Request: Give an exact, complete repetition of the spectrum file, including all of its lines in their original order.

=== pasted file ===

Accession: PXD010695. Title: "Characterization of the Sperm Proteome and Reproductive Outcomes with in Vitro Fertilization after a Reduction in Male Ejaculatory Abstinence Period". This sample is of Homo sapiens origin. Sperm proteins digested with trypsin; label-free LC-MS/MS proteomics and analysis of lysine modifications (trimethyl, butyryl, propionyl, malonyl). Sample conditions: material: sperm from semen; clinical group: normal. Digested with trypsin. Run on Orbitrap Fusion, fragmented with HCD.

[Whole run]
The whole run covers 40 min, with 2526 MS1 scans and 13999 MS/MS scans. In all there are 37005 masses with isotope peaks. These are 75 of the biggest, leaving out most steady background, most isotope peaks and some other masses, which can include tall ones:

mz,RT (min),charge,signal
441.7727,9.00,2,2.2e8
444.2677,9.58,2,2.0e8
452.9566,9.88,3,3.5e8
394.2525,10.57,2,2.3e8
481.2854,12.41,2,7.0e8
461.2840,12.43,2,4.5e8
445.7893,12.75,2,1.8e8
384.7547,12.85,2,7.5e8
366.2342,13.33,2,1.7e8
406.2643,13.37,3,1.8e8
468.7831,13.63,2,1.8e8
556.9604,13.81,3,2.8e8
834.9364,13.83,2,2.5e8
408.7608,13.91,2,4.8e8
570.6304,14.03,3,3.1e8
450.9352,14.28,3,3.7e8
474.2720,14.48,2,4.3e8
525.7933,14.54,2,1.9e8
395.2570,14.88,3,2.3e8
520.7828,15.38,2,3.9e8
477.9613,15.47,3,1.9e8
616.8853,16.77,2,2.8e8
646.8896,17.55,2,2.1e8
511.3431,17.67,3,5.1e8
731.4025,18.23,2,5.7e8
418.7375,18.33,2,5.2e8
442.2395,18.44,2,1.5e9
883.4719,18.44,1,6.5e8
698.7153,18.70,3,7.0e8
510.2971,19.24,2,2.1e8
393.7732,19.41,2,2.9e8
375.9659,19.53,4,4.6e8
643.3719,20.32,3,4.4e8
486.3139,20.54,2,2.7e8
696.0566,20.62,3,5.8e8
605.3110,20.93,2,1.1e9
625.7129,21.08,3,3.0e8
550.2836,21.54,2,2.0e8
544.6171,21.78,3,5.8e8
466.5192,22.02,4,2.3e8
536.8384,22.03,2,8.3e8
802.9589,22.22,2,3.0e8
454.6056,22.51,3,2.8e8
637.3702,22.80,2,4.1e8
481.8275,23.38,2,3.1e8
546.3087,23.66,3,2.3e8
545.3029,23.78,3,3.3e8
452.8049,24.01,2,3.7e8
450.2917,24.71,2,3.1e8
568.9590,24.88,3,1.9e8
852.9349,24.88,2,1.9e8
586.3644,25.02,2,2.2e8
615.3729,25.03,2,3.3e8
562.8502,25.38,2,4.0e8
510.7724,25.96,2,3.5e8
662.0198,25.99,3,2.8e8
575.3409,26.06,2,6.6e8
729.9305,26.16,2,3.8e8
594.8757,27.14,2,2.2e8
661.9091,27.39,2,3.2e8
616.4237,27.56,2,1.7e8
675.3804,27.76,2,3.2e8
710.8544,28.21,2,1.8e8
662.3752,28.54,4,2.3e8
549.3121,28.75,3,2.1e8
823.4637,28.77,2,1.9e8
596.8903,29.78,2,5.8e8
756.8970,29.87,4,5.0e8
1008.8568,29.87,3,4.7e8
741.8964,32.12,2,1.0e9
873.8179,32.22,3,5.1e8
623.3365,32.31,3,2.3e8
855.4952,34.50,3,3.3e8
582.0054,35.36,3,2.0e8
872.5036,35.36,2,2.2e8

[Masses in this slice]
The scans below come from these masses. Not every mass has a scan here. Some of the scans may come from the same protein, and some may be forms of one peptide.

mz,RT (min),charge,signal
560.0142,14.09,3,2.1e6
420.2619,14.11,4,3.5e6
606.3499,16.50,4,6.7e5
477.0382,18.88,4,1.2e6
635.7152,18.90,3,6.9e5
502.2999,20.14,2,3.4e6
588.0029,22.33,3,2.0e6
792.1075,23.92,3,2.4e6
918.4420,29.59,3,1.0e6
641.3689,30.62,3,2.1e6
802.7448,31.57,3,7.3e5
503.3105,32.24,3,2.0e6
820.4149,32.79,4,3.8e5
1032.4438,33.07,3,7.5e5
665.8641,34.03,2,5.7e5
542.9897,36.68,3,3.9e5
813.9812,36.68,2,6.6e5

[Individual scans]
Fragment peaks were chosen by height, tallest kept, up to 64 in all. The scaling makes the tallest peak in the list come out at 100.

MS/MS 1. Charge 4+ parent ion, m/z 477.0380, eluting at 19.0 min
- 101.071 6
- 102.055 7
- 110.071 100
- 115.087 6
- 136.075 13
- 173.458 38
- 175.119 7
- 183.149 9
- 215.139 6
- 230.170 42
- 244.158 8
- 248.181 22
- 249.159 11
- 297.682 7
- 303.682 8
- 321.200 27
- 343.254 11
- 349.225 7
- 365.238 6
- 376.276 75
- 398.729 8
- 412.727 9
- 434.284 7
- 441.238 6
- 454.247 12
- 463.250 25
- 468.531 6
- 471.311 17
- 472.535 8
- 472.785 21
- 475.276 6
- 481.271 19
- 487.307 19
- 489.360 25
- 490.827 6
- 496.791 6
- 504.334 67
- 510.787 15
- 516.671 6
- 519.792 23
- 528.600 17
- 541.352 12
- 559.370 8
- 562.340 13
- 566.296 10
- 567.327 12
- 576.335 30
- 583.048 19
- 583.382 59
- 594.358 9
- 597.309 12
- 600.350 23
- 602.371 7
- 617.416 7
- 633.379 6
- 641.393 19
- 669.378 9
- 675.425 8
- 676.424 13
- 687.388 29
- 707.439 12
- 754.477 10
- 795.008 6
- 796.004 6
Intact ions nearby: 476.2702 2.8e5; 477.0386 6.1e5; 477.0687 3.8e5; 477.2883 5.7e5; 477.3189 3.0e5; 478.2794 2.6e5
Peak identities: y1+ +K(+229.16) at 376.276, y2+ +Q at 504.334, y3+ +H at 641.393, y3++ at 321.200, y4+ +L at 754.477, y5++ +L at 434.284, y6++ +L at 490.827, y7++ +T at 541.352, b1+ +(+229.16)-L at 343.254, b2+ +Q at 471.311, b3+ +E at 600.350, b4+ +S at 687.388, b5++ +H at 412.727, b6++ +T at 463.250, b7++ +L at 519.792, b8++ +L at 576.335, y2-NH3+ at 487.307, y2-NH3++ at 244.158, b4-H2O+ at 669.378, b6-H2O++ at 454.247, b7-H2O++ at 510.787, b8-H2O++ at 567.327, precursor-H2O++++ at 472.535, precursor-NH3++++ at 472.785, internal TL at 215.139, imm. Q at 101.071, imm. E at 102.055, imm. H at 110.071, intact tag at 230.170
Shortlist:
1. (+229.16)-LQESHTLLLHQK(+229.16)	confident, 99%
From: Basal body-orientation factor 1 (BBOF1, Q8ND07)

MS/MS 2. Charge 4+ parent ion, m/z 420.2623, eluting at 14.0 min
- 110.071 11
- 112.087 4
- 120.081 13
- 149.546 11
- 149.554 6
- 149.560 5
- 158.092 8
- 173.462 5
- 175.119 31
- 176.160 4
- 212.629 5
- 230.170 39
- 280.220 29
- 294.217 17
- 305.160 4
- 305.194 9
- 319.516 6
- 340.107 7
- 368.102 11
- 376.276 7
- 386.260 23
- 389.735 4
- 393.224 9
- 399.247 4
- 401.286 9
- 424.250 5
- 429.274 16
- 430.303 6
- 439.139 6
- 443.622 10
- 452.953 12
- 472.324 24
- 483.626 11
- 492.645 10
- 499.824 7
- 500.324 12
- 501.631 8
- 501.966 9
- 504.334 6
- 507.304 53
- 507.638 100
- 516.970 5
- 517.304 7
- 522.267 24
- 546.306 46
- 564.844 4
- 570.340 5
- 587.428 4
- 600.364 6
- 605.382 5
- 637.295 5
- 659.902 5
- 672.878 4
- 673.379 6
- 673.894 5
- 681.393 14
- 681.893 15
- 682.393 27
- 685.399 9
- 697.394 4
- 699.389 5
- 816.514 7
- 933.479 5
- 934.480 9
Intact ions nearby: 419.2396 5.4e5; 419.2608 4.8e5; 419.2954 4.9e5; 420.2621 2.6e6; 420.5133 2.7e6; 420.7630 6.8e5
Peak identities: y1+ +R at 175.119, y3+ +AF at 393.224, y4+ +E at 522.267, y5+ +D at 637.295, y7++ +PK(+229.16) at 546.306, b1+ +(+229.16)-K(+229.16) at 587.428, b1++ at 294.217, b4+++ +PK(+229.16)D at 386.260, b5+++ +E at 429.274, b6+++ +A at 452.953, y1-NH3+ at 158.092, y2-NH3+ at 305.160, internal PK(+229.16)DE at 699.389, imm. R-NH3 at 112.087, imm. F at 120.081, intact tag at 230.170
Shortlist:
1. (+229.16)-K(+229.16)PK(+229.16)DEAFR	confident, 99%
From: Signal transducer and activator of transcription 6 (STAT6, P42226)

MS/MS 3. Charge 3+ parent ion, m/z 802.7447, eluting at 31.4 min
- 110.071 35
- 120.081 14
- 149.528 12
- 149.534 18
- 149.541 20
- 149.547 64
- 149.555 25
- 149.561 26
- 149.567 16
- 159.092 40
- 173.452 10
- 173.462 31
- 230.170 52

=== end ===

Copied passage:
Accession: PXD010695. Title: "Characterization of the Sperm Proteome and Reproductive Outcomes with in Vitro Fertilization after a Reduction in Male Ejaculatory Abstinence Period". This sample is of Homo sapiens origin. Sperm proteins digested with trypsin; label-free LC-MS/MS proteomics and analysis of lysine modifications (trimethyl, butyryl, propionyl, malonyl). Sample conditions: material: sperm from semen; clinical group: normal. Digested with trypsin. Run on Orbitrap Fusion, fragmented with HCD.

[Whole run]
The whole run covers 40 min, with 2526 MS1 scans and 13999 MS/MS scans. In all there are 37005 masses with isotope peaks. These are 75 of the biggest, leaving out most steady background, most isotope peaks and some other masses, which can include tall ones:

mz,RT (min),charge,signal
441.7727,9.00,2,2.2e8
444.2677,9.58,2,2.0e8
452.9566,9.88,3,3.5e8
394.2525,10.57,2,2.3e8
481.2854,12.41,2,7.0e8
461.2840,12.43,2,4.5e8
445.7893,12.75,2,1.8e8
384.7547,12.85,2,7.5e8
366.2342,13.33,2,1.7e8
406.2643,13.37,3,1.8e8
468.7831,13.63,2,1.8e8
556.9604,13.81,3,2.8e8
834.9364,13.83,2,2.5e8
408.7608,13.91,2,4.8e8
570.6304,14.03,3,3.1e8
450.9352,14.28,3,3.7e8
474.2720,14.48,2,4.3e8
525.7933,14.54,2,1.9e8
395.2570,14.88,3,2.3e8
520.7828,15.38,2,3.9e8
477.9613,15.47,3,1.9e8
616.8853,16.77,2,2.8e8
646.8896,17.55,2,2.1e8
511.3431,17.67,3,5.1e8
731.4025,18.23,2,5.7e8
418.7375,18.33,2,5.2e8
442.2395,18.44,2,1.5e9
883.4719,18.44,1,6.5e8
698.7153,18.70,3,7.0e8
510.2971,19.24,2,2.1e8
393.7732,19.41,2,2.9e8
375.9659,19.53,4,4.6e8
643.3719,20.32,3,4.4e8
486.3139,20.54,2,2.7e8
696.0566,20.62,3,5.8e8
605.3110,20.93,2,1.1e9
625.7129,21.08,3,3.0e8
550.2836,21.54,2,2.0e8
544.6171,21.78,3,5.8e8
466.5192,22.02,4,2.3e8
536.8384,22.03,2,8.3e8
802.9589,22.22,2,3.0e8
454.6056,22.51,3,2.8e8
637.3702,22.80,2,4.1e8
481.8275,23.38,2,3.1e8
546.3087,23.66,3,2.3e8
545.3029,23.78,3,3.3e8
452.8049,24.01,2,3.7e8
450.2917,24.71,2,3.1e8
568.9590,24.88,3,1.9e8
852.9349,24.88,2,1.9e8
586.3644,25.02,2,2.2e8
615.3729,25.03,2,3.3e8
562.8502,25.38,2,4.0e8
510.7724,25.96,2,3.5e8
662.0198,25.99,3,2.8e8
575.3409,26.06,2,6.6e8
729.9305,26.16,2,3.8e8
594.8757,27.14,2,2.2e8
661.9091,27.39,2,3.2e8
616.4237,27.56,2,1.7e8
675.3804,27.76,2,3.2e8
710.8544,28.21,2,1.8e8
662.3752,28.54,4,2.3e8
549.3121,28.75,3,2.1e8
823.4637,28.77,2,1.9e8
596.8903,29.78,2,5.8e8
756.8970,29.87,4,5.0e8
1008.8568,29.87,3,4.7e8
741.8964,32.12,2,1.0e9
873.8179,32.22,3,5.1e8
623.3365,32.31,3,2.3e8
855.4952,34.50,3,3.3e8
582.0054,35.36,3,2.0e8
872.5036,35.36,2,2.2e8

[Masses in this slice]
The scans below come from these masses. Not every mass has a scan here. Some of the scans may come from the same protein, and some may be forms of one peptide.

mz,RT (min),charge,signal
560.0142,14.09,3,2.1e6
420.2619,14.11,4,3.5e6
606.3499,16.50,4,6.7e5
477.0382,18.88,4,1.2e6
635.7152,18.90,3,6.9e5
502.2999,20.14,2,3.4e6
588.0029,22.33,3,2.0e6
792.1075,23.92,3,2.4e6
918.4420,29.59,3,1.0e6
641.3689,30.62,3,2.1e6
802.7448,31.57,3,7.3e5
503.3105,32.24,3,2.0e6
820.4149,32.79,4,3.8e5
1032.4438,33.07,3,7.5e5
665.8641,34.03,2,5.7e5
542.9897,36.68,3,3.9e5
813.9812,36.68,2,6.6e5

[Individual scans]
Fragment peaks were chosen by height, tallest kept, up to 64 in all. The scaling makes the tallest peak in the list come out at 100.

MS/MS 1. Charge 4+ parent ion, m/z 477.0380, eluting at 19.0 min
- 101.071 6
- 102.055 7
- 110.071 100
- 115.087 6
- 136.075 13
- 173.458 38
- 175.119 7
- 183.149 9
- 215.139 6
- 230.170 42
- 244.158 8
- 248.181 22
- 249.159 11
- 297.682 7
- 303.682 8
- 321.200 27
- 343.254 11
- 349.225 7
- 365.238 6
- 376.276 75
- 398.729 8
- 412.727 9
- 434.284 7
- 441.238 6
- 454.247 12
- 463.250 25
- 468.531 6
- 471.311 17
- 472.535 8
- 472.785 21
- 475.276 6
- 481.271 19
- 487.307 19
- 489.360 25
- 490.827 6
- 496.791 6
- 504.334 67
- 510.787 15
- 516.671 6
- 519.792 23
- 528.600 17
- 541.352 12
- 559.370 8
- 562.340 13
- 566.296 10
- 567.327 12
- 576.335 30
- 583.048 19
- 583.382 59
- 594.358 9
- 597.309 12
- 600.350 23
- 602.371 7
- 617.416 7
- 633.379 6
- 641.393 19
- 669.378 9
- 675.425 8
- 676.424 13
- 687.388 29
- 707.439 12
- 754.477 10
- 795.008 6
- 796.004 6
Intact ions nearby: 476.2702 2.8e5; 477.0386 6.1e5; 477.0687 3.8e5; 477.2883 5.7e5; 477.3189 3.0e5; 478.2794 2.6e5
Peak identities: y1+ +K(+229.16) at 376.276, y2+ +Q at 504.334, y3+ +H at 641.393, y3++ at 321.200, y4+ +L at 754.477, y5++ +L at 434.284, y6++ +L at 490.827, y7++ +T at 541.352, b1+ +(+229.16)-L at 343.254, b2+ +Q at 471.311, b3+ +E at 600.350, b4+ +S at 687.388, b5++ +H at 412.727, b6++ +T at 463.250, b7++ +L at 519.792, b8++ +L at 576.335, y2-NH3+ at 487.307, y2-NH3++ at 244.158, b4-H2O+ at 669.378, b6-H2O++ at 454.247, b7-H2O++ at 510.787, b8-H2O++ at 567.327, precursor-H2O++++ at 472.535, precursor-NH3++++ at 472.785, internal TL at 215.139, imm. Q at 101.071, imm. E at 102.055, imm. H at 110.071, intact tag at 230.170
Shortlist:
1. (+229.16)-LQESHTLLLHQK(+229.16)	confident, 99%
From: Basal body-orientation factor 1 (BBOF1, Q8ND07)

MS/MS 2. Charge 4+ parent ion, m/z 420.2623, eluting at 14.0 min
- 110.071 11
- 112.087 4
- 120.081 13
- 149.546 11
- 149.554 6
- 149.560 5
- 158.092 8
- 173.462 5
- 175.119 31
- 176.160 4
- 212.629 5
- 230.170 39
- 280.220 29
- 294.217 17
- 305.160 4
- 305.194 9
- 319.516 6
- 340.107 7
- 368.102 11
- 376.276 7
- 386.260 23
- 389.735 4
- 393.224 9
- 399.247 4
- 401.286 9
- 424.250 5
- 429.274 16
- 430.303 6
- 439.139 6
- 443.622 10
- 452.953 12
- 472.324 24
- 483.626 11
- 492.645 10
- 499.824 7
- 500.324 12
- 501.631 8
- 501.966 9
- 504.334 6
- 507.304 53
- 507.638 100
- 516.970 5
- 517.304 7
- 522.267 24
- 546.306 46
- 564.844 4
- 570.340 5
- 587.428 4
- 600.364 6
- 605.382 5
- 637.295 5
- 659.902 5
- 672.878 4
- 673.379 6
- 673.894 5
- 681.393 14
- 681.893 15
- 682.393 27
- 685.399 9
- 697.394 4
- 699.389 5
- 816.514 7
- 933.479 5
- 934.480 9
Intact ions nearby: 419.2396 5.4e5; 419.2608 4.8e5; 419.2954 4.9e5; 420.2621 2.6e6; 420.5133 2.7e6; 420.7630 6.8e5
Peak identities: y1+ +R at 175.119, y3+ +AF at 393.224, y4+ +E at 522.267, y5+ +D at 637.295, y7++ +PK(+229.16) at 546.306, b1+ +(+229.16)-K(+229.16) at 587.428, b1++ at 294.217, b4+++ +PK(+229.16)D at 386.260, b5+++ +E at 429.274, b6+++ +A at 452.953, y1-NH3+ at 158.092, y2-NH3+ at 305.160, internal PK(+229.16)DE at 699.389, imm. R-NH3 at 112.087, imm. F at 120.081, intact tag at 230.170
Shortlist:
1. (+229.16)-K(+229.16)PK(+229.16)DEAFR	confident, 99%
From: Signal transducer and activator of transcription 6 (STAT6, P42226)

MS/MS 3. Charge 3+ parent ion, m/z 802.7447, eluting at 31.4 min
- 110.071 35
- 120.081 14
- 149.528 12
- 149.534 18
- 149.541 20
- 149.547 64
- 149.555 25
- 149.561 26
- 149.567 16
- 159.092 40
- 173.452 10
- 173.462 31
- 230.170 52